Insurance comes in many forms, and most people are familiar with the most common types: car insurance, health insurance, and life insurance, to name a few. But if you're planning to start your own small business, you will have to rethink the reasons behind the insurance you purchase and what types of insurance will fit your circumstances best. If you're unsure of the types of business insurance you'll need, take a look below at three of the most necessary ones.
Any business should carry insurance that compensates its employees in the event they are injured while on the job. In fact, in many states, even very small businesses (those with five or fewer employees) are legally required to provide worker's compensation or face penalties otherwise. Besides this, a robust compensation package can help attract employees who may be concerned about their livelihood should they require sustained medical treatment for a job-related accident.
Any small business that sells a product to the general public will need to look into product liability insurance. Of course, all companies will seek to provide the best possible product to consumers, but it may be the case that a customer claims that a product has caused damages of some kind or another. In the case of such a claim — and a likely subsequent lawsuit — a business should be prepared to carry insurance that protects against possible financial repercussions. A business caught off guard without product liability insurance can find itself struggling to stay afloat in the wake of a legal battle, even if the initial claims by the plaintiff don't hold up.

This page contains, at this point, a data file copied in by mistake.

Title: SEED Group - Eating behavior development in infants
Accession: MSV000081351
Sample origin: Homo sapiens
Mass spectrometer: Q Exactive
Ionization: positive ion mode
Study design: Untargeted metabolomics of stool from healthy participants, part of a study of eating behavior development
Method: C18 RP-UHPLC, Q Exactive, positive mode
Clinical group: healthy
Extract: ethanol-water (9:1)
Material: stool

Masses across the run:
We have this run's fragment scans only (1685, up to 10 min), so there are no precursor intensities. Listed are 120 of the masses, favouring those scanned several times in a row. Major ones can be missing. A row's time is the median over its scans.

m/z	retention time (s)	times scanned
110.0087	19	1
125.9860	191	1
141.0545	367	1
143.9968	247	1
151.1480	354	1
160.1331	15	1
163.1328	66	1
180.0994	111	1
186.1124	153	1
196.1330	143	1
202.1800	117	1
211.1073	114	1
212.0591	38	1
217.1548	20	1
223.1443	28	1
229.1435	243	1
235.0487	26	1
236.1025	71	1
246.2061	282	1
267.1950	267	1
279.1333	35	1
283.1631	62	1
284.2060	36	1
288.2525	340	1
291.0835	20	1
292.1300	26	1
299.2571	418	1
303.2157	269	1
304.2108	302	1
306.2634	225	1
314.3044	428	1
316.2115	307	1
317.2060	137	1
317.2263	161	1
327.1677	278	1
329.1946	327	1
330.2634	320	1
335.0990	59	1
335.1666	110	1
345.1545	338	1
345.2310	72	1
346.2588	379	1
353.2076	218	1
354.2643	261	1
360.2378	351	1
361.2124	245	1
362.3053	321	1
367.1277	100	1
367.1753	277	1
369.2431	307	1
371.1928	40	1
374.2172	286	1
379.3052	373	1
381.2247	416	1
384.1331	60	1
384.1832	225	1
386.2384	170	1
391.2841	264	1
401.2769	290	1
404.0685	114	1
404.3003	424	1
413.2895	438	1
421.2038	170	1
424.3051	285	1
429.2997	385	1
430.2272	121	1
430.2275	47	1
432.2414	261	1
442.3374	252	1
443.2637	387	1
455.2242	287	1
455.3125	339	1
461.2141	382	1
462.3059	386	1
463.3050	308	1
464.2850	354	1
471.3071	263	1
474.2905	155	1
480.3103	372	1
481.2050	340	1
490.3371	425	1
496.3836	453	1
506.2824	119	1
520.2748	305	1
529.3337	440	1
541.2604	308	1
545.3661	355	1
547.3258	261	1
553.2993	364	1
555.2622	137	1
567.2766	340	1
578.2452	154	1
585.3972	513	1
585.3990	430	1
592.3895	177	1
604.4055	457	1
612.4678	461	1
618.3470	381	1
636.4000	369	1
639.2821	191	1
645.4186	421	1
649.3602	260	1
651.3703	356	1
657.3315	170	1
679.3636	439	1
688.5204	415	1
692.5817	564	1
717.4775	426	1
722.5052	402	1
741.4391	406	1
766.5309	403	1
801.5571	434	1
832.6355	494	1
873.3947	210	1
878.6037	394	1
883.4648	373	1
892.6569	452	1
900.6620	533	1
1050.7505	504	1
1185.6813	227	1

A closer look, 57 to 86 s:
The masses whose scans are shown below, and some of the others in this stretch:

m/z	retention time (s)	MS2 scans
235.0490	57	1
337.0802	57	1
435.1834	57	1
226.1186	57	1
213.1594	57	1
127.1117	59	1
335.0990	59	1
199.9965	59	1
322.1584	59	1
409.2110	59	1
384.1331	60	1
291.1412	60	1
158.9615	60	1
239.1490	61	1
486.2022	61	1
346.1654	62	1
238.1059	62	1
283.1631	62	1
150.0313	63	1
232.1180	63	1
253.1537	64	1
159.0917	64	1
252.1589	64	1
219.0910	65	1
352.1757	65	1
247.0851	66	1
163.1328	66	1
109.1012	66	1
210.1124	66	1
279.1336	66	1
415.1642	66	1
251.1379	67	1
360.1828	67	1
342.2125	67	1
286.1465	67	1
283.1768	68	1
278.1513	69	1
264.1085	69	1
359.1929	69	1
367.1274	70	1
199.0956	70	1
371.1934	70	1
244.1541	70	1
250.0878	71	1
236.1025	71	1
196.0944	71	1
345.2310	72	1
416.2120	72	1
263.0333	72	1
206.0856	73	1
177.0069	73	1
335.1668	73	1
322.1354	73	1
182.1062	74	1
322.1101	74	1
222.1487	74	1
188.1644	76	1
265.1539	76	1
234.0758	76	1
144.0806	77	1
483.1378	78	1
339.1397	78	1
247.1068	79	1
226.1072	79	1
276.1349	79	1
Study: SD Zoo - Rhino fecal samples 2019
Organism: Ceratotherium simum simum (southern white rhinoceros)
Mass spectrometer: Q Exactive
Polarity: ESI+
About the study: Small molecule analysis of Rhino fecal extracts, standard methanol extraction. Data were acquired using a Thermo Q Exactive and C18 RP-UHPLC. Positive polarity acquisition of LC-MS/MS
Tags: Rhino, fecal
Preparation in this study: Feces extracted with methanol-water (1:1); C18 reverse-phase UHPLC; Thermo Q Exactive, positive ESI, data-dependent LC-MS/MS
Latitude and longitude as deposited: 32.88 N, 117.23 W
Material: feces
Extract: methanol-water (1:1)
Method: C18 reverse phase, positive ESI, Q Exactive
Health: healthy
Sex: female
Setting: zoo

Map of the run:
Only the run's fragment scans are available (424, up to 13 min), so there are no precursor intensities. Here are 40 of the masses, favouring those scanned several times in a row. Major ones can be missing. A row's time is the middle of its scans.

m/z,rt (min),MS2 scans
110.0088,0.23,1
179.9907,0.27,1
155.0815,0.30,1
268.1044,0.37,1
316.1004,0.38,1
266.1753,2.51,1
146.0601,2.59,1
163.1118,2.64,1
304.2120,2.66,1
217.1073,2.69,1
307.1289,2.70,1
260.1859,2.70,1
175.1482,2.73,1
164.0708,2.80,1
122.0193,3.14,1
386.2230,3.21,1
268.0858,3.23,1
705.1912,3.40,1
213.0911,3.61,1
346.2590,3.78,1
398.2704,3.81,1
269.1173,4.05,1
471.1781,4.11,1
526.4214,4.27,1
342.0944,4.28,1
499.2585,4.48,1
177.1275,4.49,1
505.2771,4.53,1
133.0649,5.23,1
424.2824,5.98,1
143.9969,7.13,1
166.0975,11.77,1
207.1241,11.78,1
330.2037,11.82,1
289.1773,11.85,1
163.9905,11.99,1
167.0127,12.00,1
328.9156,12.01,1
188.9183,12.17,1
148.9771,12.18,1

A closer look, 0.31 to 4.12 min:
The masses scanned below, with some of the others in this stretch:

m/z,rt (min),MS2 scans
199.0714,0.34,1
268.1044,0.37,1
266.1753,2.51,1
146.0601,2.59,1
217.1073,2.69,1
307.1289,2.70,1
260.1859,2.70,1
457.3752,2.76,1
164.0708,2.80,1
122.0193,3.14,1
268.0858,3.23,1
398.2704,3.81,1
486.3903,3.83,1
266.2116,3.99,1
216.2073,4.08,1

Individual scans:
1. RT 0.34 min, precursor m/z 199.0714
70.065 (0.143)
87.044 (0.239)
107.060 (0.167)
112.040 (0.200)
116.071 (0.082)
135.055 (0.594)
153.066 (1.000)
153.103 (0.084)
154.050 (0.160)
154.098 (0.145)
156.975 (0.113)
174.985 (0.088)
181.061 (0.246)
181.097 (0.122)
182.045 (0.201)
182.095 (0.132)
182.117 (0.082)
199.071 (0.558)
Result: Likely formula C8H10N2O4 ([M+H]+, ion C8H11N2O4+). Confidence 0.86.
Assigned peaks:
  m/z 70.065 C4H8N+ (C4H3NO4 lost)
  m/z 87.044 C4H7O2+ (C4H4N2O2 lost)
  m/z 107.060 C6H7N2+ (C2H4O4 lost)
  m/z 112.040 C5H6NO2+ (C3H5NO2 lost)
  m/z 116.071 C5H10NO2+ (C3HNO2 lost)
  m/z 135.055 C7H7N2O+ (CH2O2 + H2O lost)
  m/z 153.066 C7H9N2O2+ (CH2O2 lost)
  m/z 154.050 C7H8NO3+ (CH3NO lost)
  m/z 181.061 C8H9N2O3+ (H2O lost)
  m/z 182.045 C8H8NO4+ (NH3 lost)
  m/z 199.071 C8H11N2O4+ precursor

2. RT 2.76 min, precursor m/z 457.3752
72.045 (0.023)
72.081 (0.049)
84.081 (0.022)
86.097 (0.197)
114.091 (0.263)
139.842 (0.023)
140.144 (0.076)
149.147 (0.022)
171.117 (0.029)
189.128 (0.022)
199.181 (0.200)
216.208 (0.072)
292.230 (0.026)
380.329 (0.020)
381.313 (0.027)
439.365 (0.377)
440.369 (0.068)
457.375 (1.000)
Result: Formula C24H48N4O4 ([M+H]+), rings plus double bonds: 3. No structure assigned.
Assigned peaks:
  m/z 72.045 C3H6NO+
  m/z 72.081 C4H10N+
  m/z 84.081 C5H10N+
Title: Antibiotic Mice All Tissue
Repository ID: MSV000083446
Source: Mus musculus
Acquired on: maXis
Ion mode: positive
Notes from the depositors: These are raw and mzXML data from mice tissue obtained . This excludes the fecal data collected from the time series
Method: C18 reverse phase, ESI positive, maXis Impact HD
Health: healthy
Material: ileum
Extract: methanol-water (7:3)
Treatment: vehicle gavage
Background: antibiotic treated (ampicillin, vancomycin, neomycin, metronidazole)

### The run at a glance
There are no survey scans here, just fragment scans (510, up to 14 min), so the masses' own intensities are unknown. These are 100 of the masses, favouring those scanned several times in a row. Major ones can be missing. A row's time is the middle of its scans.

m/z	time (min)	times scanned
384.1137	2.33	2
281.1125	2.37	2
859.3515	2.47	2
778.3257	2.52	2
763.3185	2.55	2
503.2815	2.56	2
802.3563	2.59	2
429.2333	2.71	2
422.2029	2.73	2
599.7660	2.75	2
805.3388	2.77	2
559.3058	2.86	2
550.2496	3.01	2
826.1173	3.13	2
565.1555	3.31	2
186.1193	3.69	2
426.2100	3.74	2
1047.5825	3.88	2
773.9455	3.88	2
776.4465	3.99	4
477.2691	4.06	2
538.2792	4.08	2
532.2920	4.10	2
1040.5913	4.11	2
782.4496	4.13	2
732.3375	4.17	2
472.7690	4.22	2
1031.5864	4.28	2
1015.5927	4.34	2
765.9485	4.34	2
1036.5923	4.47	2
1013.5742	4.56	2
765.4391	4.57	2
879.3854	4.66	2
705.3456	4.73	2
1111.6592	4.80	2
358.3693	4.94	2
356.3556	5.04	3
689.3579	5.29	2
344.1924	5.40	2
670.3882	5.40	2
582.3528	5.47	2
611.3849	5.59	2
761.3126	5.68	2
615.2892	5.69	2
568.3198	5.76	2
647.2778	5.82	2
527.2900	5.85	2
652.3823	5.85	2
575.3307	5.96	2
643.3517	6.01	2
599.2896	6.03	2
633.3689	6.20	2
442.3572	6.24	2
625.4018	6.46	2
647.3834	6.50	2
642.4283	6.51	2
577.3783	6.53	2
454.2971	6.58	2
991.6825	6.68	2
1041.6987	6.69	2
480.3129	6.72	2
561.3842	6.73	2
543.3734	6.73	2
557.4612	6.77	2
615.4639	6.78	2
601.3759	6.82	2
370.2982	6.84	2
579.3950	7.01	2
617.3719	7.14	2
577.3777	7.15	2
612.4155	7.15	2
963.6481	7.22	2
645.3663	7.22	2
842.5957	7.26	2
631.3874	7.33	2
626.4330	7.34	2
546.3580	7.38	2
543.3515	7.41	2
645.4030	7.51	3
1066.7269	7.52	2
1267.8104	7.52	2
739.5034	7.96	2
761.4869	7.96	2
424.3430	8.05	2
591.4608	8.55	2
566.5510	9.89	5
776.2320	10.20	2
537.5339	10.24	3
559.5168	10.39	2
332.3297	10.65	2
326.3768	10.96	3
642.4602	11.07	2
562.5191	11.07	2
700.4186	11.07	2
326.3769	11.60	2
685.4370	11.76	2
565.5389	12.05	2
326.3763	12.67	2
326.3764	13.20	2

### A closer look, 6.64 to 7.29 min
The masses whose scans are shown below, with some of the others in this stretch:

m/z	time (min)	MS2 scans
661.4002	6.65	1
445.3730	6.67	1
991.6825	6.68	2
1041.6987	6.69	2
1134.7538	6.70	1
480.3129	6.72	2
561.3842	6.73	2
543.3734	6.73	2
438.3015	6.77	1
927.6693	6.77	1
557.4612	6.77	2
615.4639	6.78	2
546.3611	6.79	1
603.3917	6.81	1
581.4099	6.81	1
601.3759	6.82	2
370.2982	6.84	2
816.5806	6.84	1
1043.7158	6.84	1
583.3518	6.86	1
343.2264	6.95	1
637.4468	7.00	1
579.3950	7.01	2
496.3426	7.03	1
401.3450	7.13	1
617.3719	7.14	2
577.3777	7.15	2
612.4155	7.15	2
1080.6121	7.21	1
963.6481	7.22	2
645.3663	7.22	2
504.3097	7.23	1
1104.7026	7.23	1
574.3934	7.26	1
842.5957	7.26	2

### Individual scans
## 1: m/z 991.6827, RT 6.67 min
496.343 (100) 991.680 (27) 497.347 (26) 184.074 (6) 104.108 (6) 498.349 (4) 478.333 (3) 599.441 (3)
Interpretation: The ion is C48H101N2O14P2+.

Business Income and Interruptions
In the event of a sudden catastrophe such as a natural disaster, your small businesses' property and equipment may already be covered by insurance policies. But what about the income you lose as the result of temporarily closing shop? Even a month's worth of interrupted income can devastate a small business, which is why it is invaluable to have a policy that covers such interruptions. Typically, an insurance company will take a look at past earning statements as the most reliable way to judge expected earnings and will pay out accordingly during the time it takes for a business to get back on its feet following a disaster. While such disasters are admittedly rare, they should only interrupt your business, and never force it to cease operating altogether.